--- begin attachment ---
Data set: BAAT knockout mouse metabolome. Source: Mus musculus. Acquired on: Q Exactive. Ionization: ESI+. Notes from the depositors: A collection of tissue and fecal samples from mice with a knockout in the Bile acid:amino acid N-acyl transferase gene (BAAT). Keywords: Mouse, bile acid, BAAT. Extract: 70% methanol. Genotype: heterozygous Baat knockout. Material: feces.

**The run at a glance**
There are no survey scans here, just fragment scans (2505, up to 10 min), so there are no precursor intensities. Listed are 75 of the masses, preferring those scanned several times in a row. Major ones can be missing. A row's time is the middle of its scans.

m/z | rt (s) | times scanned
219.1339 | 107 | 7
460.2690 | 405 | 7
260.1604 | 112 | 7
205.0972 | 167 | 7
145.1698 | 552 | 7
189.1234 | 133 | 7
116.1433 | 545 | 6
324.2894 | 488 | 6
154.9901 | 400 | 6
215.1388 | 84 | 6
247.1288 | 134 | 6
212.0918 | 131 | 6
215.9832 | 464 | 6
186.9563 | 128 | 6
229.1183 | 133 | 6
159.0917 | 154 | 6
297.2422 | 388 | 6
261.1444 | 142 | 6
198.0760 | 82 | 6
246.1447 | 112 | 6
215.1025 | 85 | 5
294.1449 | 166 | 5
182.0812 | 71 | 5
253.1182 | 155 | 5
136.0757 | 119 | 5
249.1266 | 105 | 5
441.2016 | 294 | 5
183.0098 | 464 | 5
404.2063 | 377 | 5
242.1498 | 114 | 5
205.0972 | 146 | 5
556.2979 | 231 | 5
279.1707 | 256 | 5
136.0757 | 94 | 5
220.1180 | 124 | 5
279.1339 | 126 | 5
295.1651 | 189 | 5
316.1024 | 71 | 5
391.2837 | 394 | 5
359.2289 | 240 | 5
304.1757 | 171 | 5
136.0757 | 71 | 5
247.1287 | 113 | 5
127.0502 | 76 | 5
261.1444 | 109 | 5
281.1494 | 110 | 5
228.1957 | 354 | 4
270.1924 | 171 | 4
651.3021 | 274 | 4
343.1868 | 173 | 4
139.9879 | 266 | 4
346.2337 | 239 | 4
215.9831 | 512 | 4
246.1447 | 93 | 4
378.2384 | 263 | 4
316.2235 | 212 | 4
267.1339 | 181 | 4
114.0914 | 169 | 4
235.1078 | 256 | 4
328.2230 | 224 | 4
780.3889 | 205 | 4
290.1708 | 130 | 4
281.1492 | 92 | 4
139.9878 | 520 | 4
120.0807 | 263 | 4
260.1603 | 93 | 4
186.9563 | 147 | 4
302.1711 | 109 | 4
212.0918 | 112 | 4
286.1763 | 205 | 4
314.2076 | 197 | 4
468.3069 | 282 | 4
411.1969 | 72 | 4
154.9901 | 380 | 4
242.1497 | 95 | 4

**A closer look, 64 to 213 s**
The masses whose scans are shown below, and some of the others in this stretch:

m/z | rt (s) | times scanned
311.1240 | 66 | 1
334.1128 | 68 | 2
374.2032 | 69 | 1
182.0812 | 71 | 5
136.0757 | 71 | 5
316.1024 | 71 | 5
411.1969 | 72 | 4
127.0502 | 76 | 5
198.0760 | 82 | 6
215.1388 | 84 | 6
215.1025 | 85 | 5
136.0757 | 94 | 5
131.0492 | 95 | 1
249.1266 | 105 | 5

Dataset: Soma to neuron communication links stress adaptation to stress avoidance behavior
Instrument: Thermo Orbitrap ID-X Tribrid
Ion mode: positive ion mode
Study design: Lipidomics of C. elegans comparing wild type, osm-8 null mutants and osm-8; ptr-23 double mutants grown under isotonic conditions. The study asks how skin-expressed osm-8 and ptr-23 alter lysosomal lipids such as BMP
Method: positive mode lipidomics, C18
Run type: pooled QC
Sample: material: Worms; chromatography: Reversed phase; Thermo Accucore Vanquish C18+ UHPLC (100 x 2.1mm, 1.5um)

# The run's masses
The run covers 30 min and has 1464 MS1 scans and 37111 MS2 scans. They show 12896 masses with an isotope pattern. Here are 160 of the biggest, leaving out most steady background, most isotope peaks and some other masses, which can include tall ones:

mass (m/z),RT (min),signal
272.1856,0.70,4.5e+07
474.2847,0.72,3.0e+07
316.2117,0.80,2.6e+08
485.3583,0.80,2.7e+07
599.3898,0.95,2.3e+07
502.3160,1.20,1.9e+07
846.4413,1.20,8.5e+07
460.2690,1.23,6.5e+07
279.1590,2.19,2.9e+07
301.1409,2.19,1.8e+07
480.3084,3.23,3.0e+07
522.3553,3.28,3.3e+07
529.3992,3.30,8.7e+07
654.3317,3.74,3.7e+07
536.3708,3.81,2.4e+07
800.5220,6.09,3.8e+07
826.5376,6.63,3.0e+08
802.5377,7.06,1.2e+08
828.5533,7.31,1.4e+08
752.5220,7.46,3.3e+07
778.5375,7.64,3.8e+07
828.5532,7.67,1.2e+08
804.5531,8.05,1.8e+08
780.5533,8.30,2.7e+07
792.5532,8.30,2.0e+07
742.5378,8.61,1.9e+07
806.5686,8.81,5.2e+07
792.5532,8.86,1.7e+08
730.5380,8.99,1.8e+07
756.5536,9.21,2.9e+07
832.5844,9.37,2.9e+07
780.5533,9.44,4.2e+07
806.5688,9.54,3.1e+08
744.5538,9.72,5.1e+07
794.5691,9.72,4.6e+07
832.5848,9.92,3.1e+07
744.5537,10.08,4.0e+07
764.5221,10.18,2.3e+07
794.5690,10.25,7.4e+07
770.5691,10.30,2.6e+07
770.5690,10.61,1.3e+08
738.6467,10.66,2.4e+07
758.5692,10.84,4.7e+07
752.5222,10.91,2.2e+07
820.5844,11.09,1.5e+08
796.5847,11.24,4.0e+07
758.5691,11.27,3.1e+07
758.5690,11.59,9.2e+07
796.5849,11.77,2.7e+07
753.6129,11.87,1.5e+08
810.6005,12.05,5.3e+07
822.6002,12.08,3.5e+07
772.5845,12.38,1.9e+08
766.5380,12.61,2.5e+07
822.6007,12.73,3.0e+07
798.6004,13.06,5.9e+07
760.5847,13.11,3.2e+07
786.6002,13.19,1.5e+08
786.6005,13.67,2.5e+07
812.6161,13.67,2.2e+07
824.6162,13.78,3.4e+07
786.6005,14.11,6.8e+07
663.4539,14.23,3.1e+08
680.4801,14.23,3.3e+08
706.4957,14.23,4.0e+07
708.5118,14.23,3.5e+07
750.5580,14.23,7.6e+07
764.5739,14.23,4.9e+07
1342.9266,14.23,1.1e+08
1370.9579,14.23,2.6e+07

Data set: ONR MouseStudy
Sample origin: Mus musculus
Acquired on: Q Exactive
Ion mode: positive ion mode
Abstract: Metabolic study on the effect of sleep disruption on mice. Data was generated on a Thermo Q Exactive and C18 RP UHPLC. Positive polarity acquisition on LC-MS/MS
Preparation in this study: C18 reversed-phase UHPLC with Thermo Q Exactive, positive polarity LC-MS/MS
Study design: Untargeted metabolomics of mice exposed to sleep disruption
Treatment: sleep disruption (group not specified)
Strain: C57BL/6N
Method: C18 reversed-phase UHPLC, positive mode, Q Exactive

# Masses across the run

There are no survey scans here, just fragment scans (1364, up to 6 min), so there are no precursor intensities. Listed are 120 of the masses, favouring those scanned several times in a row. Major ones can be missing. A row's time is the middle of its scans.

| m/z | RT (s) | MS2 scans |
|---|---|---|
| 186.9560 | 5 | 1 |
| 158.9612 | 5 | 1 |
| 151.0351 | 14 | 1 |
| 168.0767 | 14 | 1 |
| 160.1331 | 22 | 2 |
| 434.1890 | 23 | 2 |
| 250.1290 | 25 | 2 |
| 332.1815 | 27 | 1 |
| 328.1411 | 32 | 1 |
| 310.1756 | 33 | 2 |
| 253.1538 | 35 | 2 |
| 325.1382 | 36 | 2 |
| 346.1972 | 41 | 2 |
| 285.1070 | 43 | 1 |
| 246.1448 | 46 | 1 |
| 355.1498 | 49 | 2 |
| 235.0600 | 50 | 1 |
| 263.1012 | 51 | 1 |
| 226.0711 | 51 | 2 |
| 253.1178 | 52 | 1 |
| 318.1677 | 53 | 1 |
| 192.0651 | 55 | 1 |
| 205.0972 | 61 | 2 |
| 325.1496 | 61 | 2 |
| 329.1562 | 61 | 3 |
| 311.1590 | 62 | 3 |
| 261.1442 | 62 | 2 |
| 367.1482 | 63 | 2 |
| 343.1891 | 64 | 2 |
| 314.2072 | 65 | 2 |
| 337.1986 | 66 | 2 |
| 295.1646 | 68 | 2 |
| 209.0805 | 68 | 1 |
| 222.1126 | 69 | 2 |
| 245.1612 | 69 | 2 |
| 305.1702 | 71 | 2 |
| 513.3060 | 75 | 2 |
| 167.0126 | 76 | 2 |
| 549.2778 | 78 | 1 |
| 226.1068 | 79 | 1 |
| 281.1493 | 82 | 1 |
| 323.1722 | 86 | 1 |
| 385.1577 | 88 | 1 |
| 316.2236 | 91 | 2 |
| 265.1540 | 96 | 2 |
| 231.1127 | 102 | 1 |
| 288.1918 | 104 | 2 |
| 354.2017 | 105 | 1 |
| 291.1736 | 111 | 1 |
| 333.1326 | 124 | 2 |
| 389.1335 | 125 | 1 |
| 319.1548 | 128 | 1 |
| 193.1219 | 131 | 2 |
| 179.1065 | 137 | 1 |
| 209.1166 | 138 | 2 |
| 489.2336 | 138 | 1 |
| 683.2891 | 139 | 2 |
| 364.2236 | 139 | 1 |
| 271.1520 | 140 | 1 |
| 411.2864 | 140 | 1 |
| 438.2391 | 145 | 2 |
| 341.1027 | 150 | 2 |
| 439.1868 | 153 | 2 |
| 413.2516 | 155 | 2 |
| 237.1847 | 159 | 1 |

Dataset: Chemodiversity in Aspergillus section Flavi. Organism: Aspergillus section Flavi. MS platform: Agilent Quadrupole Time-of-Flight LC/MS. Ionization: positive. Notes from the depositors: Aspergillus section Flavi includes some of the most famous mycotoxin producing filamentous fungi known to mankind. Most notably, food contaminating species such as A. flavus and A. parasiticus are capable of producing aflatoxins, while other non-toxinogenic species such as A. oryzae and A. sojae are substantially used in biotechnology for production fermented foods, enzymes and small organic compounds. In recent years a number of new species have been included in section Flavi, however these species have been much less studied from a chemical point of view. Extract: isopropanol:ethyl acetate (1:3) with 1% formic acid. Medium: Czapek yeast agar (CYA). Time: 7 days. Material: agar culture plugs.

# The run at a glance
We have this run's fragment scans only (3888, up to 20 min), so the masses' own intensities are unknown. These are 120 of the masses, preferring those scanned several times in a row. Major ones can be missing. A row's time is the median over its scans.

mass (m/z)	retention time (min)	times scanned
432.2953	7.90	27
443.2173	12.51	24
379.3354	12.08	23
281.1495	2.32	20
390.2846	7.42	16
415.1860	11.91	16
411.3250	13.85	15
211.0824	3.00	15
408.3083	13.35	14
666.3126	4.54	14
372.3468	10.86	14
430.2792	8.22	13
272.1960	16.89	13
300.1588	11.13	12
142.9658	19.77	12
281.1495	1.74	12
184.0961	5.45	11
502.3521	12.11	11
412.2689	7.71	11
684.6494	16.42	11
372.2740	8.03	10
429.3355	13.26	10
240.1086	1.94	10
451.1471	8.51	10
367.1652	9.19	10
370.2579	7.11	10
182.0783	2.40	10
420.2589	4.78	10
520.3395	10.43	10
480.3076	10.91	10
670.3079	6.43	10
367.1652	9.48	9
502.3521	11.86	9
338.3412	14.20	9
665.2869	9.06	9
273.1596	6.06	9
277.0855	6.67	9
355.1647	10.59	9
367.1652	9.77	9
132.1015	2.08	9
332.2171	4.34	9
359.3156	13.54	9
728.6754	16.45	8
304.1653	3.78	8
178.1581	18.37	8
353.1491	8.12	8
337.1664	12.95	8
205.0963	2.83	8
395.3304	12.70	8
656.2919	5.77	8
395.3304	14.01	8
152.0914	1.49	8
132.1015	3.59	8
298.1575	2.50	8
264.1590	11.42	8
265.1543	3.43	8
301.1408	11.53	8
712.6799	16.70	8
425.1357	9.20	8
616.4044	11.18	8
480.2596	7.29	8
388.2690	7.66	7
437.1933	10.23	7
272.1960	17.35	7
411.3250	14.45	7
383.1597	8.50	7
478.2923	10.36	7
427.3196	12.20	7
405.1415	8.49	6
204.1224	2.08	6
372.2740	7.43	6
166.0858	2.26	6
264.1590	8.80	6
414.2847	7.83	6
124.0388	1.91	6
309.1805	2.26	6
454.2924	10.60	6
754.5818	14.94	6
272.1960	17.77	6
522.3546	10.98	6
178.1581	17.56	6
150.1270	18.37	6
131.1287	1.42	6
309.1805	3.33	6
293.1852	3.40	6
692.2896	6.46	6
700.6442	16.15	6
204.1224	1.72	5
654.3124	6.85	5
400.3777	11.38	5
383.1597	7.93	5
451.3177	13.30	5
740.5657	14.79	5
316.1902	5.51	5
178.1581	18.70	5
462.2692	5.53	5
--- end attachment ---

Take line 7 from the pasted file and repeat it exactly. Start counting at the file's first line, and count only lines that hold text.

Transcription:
260.1604 | 112 | 7